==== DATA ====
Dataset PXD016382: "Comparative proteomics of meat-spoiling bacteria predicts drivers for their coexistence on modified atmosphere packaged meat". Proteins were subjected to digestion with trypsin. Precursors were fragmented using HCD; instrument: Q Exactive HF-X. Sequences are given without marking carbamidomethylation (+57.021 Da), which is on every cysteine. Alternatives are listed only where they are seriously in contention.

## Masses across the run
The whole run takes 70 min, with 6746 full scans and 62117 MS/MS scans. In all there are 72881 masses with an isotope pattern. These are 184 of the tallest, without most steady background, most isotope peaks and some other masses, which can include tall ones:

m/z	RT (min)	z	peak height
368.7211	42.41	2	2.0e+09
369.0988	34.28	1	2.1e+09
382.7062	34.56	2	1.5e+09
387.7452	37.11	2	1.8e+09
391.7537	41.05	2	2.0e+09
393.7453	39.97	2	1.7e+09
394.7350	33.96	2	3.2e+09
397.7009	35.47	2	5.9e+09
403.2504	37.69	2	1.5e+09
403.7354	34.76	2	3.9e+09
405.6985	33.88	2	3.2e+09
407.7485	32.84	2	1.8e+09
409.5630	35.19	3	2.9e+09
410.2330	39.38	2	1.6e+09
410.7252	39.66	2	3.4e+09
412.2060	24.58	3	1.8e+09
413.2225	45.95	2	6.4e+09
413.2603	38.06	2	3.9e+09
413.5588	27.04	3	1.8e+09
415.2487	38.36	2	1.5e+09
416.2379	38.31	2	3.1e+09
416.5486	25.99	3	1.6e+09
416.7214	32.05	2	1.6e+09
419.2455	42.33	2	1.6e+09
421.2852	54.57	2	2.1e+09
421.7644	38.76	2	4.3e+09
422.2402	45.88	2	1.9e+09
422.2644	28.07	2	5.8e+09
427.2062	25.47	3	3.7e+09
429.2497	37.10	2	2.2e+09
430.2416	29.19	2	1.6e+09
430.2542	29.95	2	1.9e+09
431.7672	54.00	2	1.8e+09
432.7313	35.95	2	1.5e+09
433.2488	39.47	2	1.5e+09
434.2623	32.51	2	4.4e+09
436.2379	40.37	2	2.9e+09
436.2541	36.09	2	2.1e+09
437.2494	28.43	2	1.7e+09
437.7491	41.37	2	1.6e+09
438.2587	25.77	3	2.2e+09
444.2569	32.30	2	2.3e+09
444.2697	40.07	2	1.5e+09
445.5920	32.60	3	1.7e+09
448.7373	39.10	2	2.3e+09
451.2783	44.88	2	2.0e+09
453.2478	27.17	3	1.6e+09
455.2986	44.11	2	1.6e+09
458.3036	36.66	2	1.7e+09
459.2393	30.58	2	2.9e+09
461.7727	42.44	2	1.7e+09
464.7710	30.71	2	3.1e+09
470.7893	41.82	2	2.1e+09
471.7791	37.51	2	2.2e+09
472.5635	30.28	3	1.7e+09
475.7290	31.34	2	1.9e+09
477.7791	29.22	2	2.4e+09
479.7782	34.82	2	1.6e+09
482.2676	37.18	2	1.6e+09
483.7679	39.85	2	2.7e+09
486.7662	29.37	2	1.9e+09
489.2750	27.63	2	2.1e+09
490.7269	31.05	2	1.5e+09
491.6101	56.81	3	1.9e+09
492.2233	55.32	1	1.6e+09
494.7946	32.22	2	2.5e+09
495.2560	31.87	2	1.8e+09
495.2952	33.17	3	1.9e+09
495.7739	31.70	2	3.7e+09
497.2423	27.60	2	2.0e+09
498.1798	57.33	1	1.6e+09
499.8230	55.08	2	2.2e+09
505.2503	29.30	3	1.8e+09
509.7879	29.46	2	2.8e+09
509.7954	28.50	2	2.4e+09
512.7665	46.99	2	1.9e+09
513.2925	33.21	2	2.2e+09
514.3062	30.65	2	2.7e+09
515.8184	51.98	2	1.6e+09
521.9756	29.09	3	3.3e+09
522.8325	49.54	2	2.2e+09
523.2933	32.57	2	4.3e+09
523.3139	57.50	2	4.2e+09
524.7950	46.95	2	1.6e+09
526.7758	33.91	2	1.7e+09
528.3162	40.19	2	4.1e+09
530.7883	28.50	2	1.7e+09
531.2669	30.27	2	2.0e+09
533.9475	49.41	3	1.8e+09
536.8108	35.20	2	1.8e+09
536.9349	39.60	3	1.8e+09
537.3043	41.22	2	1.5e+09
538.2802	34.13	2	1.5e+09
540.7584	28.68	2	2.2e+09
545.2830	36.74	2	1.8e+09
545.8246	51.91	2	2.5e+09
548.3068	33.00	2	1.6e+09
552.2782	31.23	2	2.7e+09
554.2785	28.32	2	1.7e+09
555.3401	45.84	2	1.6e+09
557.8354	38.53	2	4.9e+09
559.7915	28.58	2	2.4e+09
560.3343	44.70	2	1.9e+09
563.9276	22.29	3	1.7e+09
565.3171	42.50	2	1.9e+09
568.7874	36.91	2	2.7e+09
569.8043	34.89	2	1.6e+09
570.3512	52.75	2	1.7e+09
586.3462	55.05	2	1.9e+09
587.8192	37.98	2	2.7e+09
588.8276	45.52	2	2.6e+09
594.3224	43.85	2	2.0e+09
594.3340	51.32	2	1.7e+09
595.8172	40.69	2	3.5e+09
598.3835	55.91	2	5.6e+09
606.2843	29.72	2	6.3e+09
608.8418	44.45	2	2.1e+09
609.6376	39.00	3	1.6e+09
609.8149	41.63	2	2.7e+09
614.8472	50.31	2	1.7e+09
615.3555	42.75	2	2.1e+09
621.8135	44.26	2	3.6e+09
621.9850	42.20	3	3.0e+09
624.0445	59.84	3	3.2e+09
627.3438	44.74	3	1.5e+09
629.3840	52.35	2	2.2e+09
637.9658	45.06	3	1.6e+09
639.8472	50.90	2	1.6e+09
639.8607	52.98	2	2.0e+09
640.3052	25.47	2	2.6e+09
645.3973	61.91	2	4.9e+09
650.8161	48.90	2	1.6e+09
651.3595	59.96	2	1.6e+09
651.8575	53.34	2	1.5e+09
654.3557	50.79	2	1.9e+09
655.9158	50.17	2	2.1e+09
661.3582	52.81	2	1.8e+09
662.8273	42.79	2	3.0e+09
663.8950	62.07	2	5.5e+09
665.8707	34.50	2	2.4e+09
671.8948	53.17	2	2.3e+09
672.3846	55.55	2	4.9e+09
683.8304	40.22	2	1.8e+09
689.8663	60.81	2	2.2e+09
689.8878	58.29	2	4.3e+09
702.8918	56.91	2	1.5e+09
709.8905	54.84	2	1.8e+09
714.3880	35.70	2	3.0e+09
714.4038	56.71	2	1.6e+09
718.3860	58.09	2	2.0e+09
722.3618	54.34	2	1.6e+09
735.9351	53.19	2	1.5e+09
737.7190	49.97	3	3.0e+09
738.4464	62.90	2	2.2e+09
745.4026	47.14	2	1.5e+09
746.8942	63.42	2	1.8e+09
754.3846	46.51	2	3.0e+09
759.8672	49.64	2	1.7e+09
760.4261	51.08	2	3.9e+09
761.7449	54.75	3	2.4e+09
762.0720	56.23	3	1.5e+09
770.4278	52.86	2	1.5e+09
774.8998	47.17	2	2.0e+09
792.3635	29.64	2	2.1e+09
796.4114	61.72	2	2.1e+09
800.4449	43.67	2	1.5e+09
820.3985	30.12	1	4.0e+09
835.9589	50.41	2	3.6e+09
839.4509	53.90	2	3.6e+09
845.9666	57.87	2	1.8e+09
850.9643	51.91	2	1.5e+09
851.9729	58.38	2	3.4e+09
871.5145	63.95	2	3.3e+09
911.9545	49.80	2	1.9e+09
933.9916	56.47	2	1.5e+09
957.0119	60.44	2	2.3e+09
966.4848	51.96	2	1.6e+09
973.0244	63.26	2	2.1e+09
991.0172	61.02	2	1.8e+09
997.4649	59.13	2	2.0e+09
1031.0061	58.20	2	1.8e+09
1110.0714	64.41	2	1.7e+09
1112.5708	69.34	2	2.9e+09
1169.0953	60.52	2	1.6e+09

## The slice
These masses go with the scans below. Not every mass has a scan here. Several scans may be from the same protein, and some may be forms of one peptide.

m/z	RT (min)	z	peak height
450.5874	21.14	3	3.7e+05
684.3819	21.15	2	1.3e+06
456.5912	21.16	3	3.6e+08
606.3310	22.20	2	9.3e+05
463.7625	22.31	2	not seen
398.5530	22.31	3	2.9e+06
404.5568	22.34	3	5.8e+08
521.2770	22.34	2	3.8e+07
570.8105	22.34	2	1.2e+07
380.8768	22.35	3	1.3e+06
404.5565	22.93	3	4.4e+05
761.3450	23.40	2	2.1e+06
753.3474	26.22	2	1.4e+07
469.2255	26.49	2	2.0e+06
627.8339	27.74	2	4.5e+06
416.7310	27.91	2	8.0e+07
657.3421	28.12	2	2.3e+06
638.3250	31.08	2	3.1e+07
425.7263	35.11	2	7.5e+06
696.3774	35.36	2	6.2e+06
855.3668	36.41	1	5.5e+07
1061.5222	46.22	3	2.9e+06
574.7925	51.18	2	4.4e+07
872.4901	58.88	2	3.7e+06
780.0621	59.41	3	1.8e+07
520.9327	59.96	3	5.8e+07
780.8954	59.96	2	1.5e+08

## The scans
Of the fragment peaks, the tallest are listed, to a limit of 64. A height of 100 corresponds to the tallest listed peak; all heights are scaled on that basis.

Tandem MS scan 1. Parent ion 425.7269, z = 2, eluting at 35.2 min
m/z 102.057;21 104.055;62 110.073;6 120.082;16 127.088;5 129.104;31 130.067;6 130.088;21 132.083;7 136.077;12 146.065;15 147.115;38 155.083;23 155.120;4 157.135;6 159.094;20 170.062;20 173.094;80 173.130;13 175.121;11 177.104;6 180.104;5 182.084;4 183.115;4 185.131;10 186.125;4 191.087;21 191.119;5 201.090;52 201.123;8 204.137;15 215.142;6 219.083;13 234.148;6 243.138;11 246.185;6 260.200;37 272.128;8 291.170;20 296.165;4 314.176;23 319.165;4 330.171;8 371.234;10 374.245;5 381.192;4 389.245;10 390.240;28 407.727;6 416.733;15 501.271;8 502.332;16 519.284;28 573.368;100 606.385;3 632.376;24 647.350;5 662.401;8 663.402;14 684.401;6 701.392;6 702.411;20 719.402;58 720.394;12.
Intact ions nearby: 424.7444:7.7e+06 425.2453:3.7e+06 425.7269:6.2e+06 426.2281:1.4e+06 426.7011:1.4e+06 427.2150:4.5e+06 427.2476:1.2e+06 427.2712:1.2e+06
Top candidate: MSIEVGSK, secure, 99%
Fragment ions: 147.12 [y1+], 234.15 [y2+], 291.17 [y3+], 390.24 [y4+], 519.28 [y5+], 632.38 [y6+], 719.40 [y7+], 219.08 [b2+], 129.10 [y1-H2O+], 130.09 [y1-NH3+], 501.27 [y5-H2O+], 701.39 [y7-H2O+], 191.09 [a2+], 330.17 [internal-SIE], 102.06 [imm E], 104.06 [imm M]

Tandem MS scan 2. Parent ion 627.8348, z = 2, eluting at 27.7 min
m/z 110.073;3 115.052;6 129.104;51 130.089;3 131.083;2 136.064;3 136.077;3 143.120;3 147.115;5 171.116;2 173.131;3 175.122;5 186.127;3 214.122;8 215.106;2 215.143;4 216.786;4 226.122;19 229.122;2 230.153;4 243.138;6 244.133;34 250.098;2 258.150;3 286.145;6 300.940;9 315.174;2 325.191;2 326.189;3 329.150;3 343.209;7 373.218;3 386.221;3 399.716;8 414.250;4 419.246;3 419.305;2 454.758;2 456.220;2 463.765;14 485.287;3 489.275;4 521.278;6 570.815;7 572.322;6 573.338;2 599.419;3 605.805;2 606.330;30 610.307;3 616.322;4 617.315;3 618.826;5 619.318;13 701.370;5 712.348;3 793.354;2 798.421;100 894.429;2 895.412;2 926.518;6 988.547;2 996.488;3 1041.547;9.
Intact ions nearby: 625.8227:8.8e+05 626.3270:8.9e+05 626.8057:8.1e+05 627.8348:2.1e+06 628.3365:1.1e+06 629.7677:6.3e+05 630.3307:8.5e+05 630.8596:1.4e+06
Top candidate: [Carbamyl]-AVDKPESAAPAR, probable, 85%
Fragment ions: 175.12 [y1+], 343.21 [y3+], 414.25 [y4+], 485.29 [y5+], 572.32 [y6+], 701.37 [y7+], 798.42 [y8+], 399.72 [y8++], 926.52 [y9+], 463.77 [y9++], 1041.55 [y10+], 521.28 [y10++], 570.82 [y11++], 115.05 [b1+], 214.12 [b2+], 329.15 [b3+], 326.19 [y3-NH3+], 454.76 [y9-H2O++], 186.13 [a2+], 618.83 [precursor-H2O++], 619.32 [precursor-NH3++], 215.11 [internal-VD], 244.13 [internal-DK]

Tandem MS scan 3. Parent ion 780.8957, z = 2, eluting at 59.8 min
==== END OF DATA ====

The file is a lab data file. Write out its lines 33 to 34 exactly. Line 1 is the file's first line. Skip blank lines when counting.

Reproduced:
427.2062	25.47	3	3.7e+09
429.2497	37.10	2	2.2e+09